The Hessian Regional Labour Court (judgement dated 29 August 2011 – 7 Sa 248/11) decided that an employee can also be declared the immediate termination of his employment relationship if he has been released from his employment duties until the end of the termination notice period or the agreed end of the employment relationship.
According to the underlying factual situation, the claimant had worked since October 2008 as a company account manager at a Düsseldorf bank, and since April 2009 had general power of representation ["Prokura"]. By cancellation agreement of 16 June 2010, the parties agreed to end the employment relationship as per 31 December 2010 and to release the claimant from his employment duties as of 1 July 2010 until the agreed termination date. On 29 and 30 June 2010 the claimant sent a total of 94 e-mails with ca. 622 megabytes in 1660 file attachments from his work e-mail mailbox to his private e-mail mailbox at gmx.de. The file attachments contained data relating to the customers handled by the claimant, documents in which the credit lines granted to an enterprise as well as loans taken out were listed, as well as risk analyses for various enterprises, credit agreements and other data subject to bank secrecy. On 7 July 2010 the defendant was informed of the data transfer by its data protection committee. On 20 July 2010 it terminated the employment relationship of the claimant without notice.
The Labour Court [Arbeitsgericht, AG] of Frankfurt am Main initially deemed the termination to be invalid, whereas the Hessian Regional Labour Court dismissed the case in the second instance. The decision is remarkable because, prior to declaring an immediate termination, one generally must make a prognosis as to how the employee will conduct himself in the future. In this case, the claimant argued that, due to the fact that he had been released from his employment duties until the agreed end of the employment relationship, the risk of repetition was virtually excluded since he would no longer be rendering any employment services for the defendant in any event, nor would he have access to protected data. The Hessian Regional Labour Court, however, felt that the trust placed in the claimant by the defendant had been so seriously breached by fact that he had taken secret bank data that one could not reasonably expect the defendant to adhere to the employment relationship and continue to pay his salary until the agreed end of the employment relationship.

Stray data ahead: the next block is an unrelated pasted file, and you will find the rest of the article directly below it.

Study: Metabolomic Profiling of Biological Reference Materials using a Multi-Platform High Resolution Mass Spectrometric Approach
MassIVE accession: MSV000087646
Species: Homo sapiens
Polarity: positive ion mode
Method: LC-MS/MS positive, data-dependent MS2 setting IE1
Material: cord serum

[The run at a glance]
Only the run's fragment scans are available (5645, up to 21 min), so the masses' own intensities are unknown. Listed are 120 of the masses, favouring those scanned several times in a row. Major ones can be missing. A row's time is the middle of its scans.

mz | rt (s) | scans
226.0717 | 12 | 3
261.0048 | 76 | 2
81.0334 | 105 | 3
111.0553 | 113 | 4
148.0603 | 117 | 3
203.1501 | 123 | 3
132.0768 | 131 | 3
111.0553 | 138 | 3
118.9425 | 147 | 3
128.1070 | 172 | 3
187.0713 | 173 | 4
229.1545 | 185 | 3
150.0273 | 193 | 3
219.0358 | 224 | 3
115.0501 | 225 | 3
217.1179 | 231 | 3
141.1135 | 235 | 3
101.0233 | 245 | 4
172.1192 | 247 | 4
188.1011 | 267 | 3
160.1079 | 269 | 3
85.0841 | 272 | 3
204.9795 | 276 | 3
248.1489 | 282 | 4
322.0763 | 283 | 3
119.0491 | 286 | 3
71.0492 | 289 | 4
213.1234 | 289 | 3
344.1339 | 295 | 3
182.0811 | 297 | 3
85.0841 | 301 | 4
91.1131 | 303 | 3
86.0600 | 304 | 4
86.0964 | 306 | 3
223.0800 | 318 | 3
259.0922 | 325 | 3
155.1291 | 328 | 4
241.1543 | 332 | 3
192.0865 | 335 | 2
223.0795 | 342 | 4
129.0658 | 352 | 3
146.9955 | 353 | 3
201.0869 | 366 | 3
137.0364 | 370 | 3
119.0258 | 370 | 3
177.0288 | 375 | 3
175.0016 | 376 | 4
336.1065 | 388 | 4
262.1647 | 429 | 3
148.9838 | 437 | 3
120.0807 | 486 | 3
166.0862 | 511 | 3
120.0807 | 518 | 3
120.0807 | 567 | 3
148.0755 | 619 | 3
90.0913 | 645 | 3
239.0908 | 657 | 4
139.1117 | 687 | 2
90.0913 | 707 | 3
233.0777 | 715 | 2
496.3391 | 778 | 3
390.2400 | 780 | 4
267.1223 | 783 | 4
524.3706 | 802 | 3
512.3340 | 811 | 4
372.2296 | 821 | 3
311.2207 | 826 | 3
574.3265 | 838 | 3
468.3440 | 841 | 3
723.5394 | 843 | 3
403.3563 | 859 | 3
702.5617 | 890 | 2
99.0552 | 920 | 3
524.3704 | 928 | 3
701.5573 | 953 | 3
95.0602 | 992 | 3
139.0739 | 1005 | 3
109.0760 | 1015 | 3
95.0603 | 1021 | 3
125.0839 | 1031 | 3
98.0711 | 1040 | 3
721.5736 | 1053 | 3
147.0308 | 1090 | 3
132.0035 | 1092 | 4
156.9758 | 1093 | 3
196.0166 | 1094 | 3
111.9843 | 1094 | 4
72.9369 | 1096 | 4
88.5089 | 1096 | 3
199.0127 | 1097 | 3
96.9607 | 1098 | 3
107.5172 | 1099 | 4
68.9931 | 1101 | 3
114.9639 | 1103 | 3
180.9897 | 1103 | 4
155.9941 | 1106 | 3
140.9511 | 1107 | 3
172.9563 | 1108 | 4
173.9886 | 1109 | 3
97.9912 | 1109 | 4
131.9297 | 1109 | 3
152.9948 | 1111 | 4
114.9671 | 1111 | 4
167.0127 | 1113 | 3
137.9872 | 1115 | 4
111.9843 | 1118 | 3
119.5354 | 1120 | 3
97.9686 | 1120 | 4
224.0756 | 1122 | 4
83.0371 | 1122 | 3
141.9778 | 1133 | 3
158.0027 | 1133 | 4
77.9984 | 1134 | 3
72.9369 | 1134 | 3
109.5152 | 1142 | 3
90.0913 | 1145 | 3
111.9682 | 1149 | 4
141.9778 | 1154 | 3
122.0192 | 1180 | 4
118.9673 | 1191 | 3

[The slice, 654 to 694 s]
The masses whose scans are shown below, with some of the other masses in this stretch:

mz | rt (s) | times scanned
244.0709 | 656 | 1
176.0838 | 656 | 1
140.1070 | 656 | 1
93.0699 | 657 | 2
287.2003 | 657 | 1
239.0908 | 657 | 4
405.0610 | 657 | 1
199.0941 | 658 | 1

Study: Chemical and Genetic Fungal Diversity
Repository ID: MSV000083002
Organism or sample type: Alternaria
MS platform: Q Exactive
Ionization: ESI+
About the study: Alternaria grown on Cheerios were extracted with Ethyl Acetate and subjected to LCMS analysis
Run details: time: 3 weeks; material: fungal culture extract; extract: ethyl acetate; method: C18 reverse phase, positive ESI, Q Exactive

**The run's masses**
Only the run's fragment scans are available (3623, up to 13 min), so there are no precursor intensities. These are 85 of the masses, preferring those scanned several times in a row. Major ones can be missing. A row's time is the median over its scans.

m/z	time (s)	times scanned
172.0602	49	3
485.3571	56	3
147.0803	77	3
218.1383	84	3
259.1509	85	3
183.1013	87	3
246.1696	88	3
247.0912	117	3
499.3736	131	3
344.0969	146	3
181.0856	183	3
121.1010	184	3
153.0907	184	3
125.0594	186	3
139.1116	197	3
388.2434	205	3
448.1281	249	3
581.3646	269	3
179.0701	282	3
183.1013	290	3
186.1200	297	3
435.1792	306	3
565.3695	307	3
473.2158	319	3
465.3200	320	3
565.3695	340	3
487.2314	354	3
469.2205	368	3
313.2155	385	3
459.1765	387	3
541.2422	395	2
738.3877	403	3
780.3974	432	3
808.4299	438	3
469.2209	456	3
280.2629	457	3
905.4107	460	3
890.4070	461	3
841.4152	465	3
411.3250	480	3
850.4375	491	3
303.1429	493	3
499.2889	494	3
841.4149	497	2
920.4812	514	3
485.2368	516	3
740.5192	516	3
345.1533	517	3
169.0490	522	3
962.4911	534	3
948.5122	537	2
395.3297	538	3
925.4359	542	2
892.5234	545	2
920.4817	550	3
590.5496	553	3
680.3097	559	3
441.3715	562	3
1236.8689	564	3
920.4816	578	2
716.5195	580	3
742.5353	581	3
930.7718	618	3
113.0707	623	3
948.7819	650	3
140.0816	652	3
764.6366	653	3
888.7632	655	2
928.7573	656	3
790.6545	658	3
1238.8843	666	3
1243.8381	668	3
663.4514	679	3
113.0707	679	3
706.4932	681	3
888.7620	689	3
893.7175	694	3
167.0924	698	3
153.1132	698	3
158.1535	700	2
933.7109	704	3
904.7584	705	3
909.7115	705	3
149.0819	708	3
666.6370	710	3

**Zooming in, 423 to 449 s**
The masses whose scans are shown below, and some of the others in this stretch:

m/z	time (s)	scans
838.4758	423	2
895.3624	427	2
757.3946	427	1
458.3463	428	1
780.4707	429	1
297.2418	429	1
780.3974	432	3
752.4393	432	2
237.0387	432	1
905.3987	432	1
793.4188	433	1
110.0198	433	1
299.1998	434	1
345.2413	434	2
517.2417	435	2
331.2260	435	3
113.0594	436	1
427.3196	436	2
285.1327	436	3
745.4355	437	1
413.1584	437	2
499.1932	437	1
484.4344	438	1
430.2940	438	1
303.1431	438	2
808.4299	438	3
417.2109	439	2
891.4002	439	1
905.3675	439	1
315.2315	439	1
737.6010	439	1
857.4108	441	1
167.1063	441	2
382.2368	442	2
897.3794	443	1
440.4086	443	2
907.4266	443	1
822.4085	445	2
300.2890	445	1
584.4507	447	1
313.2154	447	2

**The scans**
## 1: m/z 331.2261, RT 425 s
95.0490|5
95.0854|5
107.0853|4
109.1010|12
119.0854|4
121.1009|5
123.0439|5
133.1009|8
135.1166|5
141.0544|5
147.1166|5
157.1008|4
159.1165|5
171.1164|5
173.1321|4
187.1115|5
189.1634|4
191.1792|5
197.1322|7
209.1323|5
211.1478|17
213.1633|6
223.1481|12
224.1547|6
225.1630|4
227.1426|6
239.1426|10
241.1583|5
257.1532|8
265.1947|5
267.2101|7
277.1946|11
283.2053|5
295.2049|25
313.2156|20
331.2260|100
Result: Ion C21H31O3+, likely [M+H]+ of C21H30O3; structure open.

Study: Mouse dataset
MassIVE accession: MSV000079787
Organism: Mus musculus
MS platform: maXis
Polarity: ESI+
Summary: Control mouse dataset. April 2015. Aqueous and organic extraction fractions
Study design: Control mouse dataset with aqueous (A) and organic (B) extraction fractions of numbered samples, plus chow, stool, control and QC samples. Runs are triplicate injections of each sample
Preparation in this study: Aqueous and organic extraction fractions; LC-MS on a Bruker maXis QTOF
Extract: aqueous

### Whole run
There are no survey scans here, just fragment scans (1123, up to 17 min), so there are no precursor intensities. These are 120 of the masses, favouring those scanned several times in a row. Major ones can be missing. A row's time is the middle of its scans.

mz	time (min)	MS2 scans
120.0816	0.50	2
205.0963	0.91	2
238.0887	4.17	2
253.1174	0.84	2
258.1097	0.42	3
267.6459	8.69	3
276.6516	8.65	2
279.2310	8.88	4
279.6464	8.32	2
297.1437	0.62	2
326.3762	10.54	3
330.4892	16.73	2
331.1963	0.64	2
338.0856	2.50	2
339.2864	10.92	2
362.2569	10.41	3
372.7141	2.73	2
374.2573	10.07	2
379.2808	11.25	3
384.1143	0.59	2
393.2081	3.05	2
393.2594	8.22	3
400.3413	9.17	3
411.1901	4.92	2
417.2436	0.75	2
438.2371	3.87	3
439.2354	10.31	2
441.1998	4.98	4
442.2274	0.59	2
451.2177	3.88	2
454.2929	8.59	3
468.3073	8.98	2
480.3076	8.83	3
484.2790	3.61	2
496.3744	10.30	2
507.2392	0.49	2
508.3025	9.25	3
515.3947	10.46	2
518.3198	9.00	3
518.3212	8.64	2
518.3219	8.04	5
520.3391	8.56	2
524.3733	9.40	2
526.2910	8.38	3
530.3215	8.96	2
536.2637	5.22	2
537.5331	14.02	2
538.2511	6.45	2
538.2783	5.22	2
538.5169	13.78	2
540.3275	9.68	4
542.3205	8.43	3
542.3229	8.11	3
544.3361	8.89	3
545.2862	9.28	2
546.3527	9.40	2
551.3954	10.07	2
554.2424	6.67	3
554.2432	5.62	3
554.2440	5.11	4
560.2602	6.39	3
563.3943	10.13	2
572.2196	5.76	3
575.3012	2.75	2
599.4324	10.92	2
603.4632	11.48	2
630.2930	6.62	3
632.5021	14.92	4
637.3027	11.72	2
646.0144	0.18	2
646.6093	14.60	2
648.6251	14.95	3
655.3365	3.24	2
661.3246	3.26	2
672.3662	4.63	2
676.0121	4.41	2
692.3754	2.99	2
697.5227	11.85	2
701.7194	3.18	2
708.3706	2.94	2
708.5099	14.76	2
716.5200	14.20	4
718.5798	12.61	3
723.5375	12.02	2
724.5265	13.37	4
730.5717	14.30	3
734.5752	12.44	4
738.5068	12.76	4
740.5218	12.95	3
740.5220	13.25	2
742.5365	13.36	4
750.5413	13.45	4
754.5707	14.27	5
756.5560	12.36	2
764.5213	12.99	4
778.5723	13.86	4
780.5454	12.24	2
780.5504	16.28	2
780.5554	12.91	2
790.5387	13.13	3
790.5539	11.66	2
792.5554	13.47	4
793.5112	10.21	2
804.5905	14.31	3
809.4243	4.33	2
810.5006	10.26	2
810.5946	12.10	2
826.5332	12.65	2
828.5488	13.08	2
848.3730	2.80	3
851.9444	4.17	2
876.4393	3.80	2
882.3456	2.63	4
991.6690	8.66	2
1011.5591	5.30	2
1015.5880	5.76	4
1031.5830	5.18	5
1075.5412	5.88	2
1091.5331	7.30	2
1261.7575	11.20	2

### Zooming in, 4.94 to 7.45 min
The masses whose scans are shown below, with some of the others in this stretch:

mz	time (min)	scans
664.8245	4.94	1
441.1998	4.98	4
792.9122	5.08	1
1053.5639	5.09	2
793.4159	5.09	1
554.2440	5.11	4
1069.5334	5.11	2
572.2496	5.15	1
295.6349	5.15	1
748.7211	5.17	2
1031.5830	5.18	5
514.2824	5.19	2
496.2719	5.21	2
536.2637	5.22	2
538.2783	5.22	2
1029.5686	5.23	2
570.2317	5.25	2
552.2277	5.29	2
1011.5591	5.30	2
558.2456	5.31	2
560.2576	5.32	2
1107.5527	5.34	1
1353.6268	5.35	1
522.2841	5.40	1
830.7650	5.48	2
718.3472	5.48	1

The decision makes it clear that serious breaches of trust during garden leave certainly do justify the immediate termination of the employment relationship, even if a repetition is not to be expected because the employee concerned has been released from his employment duties. Although the garden leave can often be seen as the factual end of an employment relationship, the employee is nevertheless obliged to fulfil his contractual obligations which continue to apply until the date of the end of said relationship, with the result that serious breaches of trust most certainly also do permit the declaration of an immediate termination during this end phase of the employment relationship.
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